The bourbon and brown sugar baked beans and potato salad were the only other sides I would call must-haves. The beans were clearly made properly to still be al dente; they were joined by tons of smoked meat scraps and the sweetness of their gooey sauce was addictive.
The potato salad was loaded with bacon and had a thick dressing that clung to the soft spuds nicely. If you like bacon, this was the side for you.
The jalapeņo cheddar cornbread was so moist it ate like spoonbread and its sweetness was welcome. However, the jalapenos were unnecessary and bordering on unwelcome. The collard greens were also al dente with a nice bite but a little too strong in vinegar.
Soul Pig's Vidalia salad really highlighted the cucumbers and sweet onions that were raw and crisp with just a hint of buttermilk dressing on them. They were a far cry from my aunt's good ol' runny, soggy cucumber salad.
The only bad side was the macaroni and cheese, which had a gritty base and pasta that was soft and overdone.
All of the smoked meats were brilliant.
The brisket was tender, juicy and fatty and I liked the chopped version, which Graves said marinates in its own fat after being chopped, better than the sliced.
The pulled pork and ribs were just right – smoky, moist and tender – but the turkey, chicken wings and sausages were more impressive.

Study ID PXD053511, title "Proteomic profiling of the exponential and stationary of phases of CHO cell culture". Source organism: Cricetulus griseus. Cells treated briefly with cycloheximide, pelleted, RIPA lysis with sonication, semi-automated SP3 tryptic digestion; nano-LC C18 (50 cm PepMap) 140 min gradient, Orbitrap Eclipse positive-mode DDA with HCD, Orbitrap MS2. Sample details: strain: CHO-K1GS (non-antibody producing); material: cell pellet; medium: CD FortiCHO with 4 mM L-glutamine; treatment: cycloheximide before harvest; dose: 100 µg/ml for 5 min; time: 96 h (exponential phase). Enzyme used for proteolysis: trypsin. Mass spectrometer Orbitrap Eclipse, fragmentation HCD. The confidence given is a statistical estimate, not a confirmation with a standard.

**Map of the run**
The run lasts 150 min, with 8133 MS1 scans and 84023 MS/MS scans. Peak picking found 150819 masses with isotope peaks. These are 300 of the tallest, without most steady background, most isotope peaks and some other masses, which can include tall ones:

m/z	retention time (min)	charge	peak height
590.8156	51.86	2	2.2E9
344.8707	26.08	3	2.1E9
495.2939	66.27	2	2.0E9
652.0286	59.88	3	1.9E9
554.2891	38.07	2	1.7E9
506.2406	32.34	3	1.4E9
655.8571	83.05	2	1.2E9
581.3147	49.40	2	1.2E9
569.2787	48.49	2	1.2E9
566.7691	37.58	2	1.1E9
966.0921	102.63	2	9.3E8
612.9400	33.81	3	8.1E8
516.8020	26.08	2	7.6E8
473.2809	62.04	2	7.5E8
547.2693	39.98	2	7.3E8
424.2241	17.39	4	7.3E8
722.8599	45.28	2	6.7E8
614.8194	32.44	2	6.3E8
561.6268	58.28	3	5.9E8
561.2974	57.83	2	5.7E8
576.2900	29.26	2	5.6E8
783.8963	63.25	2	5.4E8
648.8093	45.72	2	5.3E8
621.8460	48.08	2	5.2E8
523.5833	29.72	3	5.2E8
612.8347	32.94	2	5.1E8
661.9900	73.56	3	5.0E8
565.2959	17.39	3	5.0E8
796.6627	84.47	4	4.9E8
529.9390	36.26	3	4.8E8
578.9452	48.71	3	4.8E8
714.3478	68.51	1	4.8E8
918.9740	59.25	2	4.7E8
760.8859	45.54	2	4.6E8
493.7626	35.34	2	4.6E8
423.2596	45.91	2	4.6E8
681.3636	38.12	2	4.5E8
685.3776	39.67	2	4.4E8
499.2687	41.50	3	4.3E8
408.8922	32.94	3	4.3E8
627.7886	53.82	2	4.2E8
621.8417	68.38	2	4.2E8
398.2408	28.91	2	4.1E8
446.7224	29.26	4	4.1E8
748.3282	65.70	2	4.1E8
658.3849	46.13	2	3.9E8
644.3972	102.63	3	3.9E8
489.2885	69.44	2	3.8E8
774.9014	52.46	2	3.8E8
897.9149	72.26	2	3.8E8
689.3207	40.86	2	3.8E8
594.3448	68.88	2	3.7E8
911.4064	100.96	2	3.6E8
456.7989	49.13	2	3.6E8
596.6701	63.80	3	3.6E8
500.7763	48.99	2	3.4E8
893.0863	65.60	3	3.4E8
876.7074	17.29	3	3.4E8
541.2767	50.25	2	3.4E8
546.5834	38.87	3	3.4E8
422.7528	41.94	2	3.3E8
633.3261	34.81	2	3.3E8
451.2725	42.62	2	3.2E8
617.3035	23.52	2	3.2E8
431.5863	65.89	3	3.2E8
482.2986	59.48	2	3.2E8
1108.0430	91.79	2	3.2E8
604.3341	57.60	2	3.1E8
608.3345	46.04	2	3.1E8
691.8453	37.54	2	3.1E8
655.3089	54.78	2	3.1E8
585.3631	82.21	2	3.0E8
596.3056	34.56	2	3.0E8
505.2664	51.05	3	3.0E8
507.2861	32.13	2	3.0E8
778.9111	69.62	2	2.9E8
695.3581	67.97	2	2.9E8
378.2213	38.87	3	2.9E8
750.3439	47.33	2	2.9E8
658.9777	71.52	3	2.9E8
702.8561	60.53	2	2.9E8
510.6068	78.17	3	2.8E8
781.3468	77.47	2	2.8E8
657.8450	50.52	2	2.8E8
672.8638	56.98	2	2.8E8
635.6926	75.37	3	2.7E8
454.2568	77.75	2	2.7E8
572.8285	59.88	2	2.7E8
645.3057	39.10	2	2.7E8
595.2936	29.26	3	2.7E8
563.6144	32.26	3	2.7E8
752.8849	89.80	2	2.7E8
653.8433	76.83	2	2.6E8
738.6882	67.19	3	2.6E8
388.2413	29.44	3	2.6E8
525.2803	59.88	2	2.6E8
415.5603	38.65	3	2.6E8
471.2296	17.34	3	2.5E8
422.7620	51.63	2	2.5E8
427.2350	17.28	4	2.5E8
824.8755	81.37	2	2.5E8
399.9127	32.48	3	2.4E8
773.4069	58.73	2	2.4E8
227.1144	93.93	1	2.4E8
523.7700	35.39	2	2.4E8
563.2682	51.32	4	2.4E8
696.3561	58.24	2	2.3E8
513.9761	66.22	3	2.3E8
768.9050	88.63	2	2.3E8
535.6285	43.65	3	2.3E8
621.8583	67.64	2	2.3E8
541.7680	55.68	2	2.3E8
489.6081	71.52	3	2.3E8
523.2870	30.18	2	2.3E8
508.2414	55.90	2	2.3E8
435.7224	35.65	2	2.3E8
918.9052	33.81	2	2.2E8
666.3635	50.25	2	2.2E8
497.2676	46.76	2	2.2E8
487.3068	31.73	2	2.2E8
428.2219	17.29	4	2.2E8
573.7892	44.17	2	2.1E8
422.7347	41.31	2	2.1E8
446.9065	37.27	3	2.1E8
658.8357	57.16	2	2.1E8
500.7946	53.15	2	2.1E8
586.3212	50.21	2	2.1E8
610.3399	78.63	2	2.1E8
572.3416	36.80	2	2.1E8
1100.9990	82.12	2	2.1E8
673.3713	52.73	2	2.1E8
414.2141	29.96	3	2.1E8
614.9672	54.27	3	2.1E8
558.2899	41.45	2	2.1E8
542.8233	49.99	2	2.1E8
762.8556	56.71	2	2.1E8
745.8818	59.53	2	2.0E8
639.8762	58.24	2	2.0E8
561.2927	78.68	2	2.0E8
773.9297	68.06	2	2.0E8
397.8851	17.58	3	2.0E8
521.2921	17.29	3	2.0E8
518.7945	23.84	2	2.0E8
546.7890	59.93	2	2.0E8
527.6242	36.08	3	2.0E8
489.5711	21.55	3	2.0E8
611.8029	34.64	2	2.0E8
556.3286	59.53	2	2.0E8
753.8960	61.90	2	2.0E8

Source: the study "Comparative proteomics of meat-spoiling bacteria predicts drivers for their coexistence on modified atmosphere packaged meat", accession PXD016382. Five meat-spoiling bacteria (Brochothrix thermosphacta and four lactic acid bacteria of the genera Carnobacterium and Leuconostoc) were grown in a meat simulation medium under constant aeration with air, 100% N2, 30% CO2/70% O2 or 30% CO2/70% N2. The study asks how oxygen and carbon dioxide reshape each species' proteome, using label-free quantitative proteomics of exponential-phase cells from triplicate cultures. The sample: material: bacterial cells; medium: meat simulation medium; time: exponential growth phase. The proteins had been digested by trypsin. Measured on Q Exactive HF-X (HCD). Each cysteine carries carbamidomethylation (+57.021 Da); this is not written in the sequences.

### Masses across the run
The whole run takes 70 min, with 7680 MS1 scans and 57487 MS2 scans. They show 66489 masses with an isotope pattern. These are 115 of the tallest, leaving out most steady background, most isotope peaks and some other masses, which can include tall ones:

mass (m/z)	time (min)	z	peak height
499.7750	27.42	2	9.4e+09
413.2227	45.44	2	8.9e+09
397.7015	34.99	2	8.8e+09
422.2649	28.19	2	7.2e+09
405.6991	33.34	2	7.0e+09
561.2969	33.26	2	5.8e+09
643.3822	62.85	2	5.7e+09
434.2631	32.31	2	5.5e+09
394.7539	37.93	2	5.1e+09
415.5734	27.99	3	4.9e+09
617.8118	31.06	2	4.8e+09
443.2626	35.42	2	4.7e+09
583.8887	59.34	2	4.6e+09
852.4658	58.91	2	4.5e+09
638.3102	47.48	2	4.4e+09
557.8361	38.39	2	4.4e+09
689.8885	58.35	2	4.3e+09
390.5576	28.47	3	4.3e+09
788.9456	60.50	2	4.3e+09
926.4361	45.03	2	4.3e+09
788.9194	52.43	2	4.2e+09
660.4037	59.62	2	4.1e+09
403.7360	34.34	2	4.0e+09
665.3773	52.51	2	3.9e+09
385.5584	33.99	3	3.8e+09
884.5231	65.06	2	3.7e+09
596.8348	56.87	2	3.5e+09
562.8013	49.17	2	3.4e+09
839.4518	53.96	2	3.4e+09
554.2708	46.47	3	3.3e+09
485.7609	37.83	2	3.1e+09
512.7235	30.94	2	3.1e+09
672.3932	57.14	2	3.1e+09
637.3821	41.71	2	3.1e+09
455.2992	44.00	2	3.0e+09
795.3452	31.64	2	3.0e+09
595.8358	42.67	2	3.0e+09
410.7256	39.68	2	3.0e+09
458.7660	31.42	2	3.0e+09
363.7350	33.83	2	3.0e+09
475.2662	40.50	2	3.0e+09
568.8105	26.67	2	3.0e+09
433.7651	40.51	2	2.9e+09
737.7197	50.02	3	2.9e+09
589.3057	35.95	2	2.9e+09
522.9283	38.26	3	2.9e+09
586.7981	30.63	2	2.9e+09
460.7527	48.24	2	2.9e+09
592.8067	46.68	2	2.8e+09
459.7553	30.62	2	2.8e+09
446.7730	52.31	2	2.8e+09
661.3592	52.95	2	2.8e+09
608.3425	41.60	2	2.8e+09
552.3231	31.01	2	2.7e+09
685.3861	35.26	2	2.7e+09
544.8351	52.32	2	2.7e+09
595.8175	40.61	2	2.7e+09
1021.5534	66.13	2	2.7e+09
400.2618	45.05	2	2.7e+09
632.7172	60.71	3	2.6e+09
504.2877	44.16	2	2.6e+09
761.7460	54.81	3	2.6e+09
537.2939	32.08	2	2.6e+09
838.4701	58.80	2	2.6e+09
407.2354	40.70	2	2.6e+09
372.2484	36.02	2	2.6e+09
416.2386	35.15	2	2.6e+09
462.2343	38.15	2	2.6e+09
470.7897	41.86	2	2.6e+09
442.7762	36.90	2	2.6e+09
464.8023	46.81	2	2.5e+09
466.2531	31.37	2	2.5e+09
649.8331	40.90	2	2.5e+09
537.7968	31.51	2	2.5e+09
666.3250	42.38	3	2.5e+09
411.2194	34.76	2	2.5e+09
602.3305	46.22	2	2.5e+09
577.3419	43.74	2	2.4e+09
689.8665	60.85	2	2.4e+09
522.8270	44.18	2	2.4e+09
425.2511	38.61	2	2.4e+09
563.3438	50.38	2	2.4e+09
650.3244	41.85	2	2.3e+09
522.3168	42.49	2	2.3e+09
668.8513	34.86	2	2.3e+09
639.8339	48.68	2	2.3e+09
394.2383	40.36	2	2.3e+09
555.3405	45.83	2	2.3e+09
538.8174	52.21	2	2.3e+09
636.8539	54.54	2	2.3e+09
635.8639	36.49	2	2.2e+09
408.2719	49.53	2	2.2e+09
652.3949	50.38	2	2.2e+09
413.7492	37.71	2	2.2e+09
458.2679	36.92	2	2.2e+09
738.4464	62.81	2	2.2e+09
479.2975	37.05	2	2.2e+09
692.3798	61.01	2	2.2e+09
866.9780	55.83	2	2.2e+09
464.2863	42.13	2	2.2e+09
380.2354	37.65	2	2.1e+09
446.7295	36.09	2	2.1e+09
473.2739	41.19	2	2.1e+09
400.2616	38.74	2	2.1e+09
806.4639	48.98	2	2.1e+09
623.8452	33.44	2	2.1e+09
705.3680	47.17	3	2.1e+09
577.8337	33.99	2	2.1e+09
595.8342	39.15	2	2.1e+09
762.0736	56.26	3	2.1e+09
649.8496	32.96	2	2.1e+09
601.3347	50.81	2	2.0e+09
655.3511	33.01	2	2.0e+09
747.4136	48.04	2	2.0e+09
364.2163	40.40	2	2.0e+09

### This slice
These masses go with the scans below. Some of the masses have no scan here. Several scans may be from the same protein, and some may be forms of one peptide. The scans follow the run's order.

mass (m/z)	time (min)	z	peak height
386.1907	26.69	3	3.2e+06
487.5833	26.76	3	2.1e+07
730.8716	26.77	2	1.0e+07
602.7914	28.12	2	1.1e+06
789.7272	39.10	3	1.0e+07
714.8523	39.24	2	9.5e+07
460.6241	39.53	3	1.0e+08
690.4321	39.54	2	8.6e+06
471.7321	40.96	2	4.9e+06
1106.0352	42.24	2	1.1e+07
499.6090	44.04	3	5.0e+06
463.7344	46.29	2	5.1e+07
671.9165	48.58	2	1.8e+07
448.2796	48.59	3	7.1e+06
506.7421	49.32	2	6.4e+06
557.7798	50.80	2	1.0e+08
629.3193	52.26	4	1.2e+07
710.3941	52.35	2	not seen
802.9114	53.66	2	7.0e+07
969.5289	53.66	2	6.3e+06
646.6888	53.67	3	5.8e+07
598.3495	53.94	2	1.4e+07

Soul Pig has sweet traditional and zesty vinegar-based sauces on each table, but several more can be requested, and all are made in house. The Alabama White and honey mustard were a scrumptious change of pace, and the thick, sticky spicy was dotted with a plethora of dried chiles. If that wasn't enough, a couple of fruit-infused variations – a five-spice pineapple and raspberry version – were delicious, too.
Soul Pig is a far cry from Marko's in terms of looks. Where Marko's was upscale and ornate, the Pig features mostly picnic tables in the family room and features exposed brick walls dotted with photos of rock 'n' roll and blues icons.
Windows leading to the bar side, which still has that old gorgeous bar, allowed music to filter in a bit, but noise was never an issue.
The service was hit and miss. On a busy Friday night, the main courses took awhile and my server was missing for too long at times. During lunch when it was much slower, the service was splendid.
Restaurant: Soul Pig BBQ
Address: 135 S. 2nd St., Decatur
Hours: 11 a.m. to 9 p.m. Monday through Saturday
Handicapped accessible: Yes
Alcohol: Full bar
Smoking status: Non-smoking
Credit cards: Yes
Menu: Fried green tomatoes ($6.99), wings ($7.99 for six; $14.99 for 12), pimento burger ($11.99), Southern Pride Burger ($12.99), po'boy ($12.99), BBQ platters with two sides ($10.99 for one meat; $13.99 for 2; $16.99 for 3; $44.99 for family feast of 5 meats and 4 sides)
Rating breakdown: Food: ★★ 1/2 (3-star maximum); atmosphere: ★ (1 maximum), service: 1/2 (1 maximum)
Ryan DuVall is a restaurant critic for The Journal Gazette. This review is based on two unannounced visits. The Journal Gazette pays for all meals. Email him at firstname.lastname@example.org; call at 461-8130. DuVall's past reviews can be found at www.journalgazette.net. You can follow him on Twitter @DiningOutDuVall.
Soul Pig BBQ
Out of a possible five